19 Average Weight/ Tuber (g) Total Weight of Tubers per Plant (g) Effect of cultivar on yieldParameterTuber Count/ HoleLength (mm)Width (mm)Average Weight/ Tuber (g)Total Weight of Tubers per Plant (g)‘Caroline Lee’5.2±2.2 b108.0±30.4 a61.0±14.0 a194.5±90.4 a957.2±467.1‘CBS 32’6.5±2.4 a104.6±13.3 a51.1±9.1 c138.8±61.2 b876.4±484.7‘CBS 49’5.0±2.4 b130.3±22.9 b53.0±15.3 bc220.3±170.7 a946.5±568.9‘C104’4.9±1.8 b125.4±57.5 b58.2±29.6 ab230.4±134.6 a1008.1±525.6Average5.4±2.3117.1±36.655.8±18.9196.0±126.0947.0±512.0
20 THE EFFECT OF SINGLE- AND DOUBLE-ROW PLANTING ON YIELD Significant effect on the all parameters of yield with the exception of width (mm).With an increase in rows per bed, there was a subsequent decrease in yield.The increase in rows resulted in increased competition for limited resources (Schultheis, Walters and Adams, 1999).Lead to production of smaller tubers.
21 Effect of single- and double-row planting on yield ParameterTuber Count/ HoleLength (mm)Width (mm)Average Weight/ Tuber (g)Total Weight of Tubers per Plant (g)Single-row6.3±2.3 a124.7±31.2 a58.9±13.9246.7±160.4 a1298.7±573.4 aDouble-row5.0±1.9 b113.3±38.6 b54.3±20.9170.7±95.6 b771.2±370.7 bAverage5.4±2.3117.1±36.655.8±18.9196.0±126.0947.0±512.0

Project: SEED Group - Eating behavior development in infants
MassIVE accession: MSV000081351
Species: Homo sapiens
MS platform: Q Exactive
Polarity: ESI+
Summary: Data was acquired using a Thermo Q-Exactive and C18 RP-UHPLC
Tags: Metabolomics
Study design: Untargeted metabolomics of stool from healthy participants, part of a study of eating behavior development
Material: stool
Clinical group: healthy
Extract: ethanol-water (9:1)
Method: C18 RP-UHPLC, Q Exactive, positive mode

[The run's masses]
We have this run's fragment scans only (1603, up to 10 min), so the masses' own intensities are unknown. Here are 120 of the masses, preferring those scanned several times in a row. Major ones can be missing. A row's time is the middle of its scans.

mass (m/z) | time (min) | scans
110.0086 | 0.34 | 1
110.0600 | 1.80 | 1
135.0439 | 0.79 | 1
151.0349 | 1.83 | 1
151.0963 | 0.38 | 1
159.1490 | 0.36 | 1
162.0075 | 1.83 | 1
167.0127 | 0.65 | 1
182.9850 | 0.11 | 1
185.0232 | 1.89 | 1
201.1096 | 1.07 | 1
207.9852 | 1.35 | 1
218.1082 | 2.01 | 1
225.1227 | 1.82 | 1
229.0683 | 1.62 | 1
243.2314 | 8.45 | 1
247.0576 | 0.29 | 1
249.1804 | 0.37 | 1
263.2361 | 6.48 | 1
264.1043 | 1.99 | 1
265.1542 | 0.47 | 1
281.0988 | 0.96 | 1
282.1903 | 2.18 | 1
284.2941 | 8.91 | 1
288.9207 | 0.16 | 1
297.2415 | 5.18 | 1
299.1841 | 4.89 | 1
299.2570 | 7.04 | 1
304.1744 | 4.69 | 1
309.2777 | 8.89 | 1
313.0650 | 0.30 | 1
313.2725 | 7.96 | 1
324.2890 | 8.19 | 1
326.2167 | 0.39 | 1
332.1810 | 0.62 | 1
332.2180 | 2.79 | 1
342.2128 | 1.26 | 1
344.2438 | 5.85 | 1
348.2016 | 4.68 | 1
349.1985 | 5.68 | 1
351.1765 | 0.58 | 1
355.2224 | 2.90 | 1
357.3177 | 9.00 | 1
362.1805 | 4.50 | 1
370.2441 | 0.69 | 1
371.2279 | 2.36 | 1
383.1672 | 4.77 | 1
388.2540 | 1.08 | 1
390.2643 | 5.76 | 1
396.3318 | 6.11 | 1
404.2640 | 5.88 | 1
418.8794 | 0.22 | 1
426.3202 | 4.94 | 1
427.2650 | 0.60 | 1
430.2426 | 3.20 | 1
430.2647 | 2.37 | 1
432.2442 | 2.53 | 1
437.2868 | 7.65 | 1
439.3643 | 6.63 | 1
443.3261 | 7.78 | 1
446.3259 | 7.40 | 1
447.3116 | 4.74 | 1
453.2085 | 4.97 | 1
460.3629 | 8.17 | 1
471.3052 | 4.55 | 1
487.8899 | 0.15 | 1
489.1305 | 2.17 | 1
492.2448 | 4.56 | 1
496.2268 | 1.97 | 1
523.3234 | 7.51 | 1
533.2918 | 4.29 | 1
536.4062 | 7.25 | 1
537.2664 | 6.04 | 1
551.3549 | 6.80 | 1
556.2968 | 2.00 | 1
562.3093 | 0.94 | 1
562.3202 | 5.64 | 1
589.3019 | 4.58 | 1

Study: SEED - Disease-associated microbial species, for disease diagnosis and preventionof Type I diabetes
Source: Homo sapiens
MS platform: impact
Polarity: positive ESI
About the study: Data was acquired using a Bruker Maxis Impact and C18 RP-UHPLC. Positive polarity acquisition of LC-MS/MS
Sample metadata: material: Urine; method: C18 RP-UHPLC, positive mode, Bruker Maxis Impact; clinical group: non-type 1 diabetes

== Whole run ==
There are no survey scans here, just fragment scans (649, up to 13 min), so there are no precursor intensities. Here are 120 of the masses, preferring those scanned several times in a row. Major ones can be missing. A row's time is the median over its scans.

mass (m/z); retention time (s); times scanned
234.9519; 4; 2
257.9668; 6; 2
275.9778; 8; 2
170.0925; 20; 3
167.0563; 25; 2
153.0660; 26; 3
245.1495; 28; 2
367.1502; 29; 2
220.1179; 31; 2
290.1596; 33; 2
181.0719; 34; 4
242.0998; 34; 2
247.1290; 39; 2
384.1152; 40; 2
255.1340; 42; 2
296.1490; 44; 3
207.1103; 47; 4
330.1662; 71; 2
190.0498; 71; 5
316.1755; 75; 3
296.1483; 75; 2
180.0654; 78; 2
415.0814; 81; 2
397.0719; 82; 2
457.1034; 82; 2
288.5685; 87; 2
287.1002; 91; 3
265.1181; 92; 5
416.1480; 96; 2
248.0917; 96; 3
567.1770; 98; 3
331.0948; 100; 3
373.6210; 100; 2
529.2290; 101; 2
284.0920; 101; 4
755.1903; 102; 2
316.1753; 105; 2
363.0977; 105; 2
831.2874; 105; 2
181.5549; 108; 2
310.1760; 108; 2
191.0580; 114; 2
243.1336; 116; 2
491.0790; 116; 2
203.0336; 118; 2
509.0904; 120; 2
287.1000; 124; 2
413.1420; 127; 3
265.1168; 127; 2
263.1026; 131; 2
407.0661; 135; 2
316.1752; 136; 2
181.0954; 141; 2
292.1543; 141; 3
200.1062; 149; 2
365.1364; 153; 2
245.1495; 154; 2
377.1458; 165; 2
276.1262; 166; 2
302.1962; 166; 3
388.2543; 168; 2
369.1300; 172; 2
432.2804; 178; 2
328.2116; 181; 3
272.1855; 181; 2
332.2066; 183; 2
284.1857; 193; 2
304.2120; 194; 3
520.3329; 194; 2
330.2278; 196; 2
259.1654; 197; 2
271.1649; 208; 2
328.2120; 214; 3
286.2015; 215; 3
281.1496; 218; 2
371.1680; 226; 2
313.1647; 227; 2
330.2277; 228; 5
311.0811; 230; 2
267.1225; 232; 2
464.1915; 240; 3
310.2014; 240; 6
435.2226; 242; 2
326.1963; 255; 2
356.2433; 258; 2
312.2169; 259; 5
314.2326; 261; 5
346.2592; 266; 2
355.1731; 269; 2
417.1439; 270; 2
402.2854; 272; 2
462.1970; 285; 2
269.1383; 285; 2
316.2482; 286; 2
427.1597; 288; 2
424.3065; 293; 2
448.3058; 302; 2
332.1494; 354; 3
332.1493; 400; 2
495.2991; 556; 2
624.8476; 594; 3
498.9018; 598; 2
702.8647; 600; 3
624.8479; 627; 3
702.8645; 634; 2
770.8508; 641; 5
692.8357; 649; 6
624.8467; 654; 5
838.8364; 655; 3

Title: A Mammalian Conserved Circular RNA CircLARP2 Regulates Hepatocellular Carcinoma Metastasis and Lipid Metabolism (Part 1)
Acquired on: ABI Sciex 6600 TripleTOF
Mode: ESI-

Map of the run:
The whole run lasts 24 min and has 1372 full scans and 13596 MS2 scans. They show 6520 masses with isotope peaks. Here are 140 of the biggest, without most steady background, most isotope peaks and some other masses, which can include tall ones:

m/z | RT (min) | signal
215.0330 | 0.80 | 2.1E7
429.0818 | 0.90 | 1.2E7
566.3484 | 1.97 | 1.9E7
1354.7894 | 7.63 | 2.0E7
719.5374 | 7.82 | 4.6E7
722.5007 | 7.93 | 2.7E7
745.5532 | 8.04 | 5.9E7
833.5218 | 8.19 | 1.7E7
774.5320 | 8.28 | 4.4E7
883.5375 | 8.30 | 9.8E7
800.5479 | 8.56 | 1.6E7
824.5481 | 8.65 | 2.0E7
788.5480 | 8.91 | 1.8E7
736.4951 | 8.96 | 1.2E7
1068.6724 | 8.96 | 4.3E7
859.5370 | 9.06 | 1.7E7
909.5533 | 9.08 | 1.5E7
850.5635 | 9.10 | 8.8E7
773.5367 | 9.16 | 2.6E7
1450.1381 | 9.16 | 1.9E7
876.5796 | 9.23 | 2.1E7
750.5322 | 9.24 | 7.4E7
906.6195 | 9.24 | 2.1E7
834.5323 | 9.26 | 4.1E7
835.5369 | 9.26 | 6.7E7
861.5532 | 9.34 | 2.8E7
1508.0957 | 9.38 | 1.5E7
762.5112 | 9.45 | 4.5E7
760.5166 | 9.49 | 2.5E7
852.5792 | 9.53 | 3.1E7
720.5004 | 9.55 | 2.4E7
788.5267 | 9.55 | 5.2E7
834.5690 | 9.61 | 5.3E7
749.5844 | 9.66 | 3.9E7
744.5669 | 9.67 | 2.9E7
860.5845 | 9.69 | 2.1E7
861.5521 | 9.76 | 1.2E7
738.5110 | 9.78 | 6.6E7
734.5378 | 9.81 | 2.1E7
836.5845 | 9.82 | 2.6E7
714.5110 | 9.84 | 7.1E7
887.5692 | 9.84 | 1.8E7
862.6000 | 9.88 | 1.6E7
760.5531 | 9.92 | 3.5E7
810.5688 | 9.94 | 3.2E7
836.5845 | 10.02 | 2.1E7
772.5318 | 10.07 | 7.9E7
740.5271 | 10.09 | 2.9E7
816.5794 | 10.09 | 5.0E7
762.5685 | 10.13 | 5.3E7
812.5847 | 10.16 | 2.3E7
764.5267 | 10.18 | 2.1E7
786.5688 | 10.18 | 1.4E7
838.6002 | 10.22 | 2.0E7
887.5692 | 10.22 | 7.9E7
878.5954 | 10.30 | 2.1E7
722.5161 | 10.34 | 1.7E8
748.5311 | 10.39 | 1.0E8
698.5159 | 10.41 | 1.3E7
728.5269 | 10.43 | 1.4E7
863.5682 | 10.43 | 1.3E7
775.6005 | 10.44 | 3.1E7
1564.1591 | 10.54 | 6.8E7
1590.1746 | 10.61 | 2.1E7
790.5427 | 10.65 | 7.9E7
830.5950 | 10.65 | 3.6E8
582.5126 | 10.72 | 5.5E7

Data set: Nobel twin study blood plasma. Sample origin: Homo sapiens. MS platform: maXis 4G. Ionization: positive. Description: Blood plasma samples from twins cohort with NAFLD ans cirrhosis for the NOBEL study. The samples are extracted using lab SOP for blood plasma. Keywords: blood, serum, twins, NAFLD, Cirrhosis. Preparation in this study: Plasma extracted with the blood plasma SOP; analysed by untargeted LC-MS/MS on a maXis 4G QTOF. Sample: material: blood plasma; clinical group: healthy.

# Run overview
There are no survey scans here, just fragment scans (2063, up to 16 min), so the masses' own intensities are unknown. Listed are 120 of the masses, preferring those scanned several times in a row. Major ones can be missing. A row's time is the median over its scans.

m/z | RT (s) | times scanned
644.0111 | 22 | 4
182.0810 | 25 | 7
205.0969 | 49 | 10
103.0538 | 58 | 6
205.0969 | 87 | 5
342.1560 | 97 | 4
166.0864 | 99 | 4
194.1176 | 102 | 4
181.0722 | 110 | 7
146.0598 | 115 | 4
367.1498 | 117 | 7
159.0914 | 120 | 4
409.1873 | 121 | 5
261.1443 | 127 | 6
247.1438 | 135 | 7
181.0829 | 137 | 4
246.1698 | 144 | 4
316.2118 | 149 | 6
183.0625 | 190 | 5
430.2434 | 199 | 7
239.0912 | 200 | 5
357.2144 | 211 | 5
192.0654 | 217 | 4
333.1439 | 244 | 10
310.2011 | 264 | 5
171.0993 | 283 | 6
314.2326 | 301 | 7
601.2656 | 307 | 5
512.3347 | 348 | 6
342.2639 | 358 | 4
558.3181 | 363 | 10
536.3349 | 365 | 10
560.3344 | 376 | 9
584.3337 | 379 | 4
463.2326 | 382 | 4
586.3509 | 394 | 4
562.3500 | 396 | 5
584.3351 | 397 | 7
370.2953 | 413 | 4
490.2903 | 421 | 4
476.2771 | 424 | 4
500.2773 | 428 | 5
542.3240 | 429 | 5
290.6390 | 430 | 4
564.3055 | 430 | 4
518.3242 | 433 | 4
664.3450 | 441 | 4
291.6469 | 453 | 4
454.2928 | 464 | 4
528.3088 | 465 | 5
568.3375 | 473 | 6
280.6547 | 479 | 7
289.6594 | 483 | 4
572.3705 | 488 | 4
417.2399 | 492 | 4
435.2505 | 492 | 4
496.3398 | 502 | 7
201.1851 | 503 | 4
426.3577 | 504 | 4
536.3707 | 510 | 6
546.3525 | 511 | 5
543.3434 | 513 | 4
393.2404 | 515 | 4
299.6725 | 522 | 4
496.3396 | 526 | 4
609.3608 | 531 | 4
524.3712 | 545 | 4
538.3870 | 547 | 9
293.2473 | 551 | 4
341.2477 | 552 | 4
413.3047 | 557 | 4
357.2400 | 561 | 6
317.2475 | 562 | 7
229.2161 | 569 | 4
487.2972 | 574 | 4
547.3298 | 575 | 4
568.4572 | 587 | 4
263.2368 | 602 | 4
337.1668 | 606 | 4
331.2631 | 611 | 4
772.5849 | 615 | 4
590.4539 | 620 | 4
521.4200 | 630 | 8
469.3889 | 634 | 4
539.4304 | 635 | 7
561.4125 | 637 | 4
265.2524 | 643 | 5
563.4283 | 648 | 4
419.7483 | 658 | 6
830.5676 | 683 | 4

22 THE EFFECT OF THE INTERACTION OF CULTIVAR AND SINGLE- AND DOUBLE-ROW SPACING ON YIELD For most parameters, there was a decrease in the value from the single-row planting to double-row.The percentage change in the tuber count/ hole ranged from 1.9% for ‘CBS 49’ to 28.1% for ‘Caroline Lee’.‘CBS 49’ is less responsive is terms of the number of tubers it produces with increased competition; cultivar trait.
23 Effect of interaction of cultivar and single and double-row planting on yield % Change* in Tuber Count/ Plant% Change in Length of Tuber% Change in Width of Tuber% Change in Average Weight/ Tuber% Change in Total Weight of Tubers/ Plant‘Caroline Lee’(28.1)(21.3)0.7(35.7)‘CBS 32’(27.5)2.7(7.6)(16.8)(43.5)‘CBS 49’(1.9)(10.7)(26.2)(31.4)(44.7)‘C104’(18.1)(2.4)4.1(16.7)(38.5)Total(20.6)(9.1)(7.8)(30.8)(40.6)
24 Projected average yields per acre CultivarPlants per Acre(Single-Row)Average Yield per Acre (kg) – Single-Row(Double-Row)Average Yield per Acre (kg) – Double-Row% Increase in Yield‘Caroline Lee’Approx.7 9209945.115 84028.7‘CBS 32’9775.713.0‘CBS 49’10.5‘C104’23.0
25 Total yield per acre (kg) increases from single- to double-row planting for each cultivar. The doubling of the number of plants within the acre aided the increase in the total yield per acre.Although these increased yields are encouraging, an economic analysis of the spacing data should be undertaken to determine true benefit (Schultheis, Walters and Adams, 1999).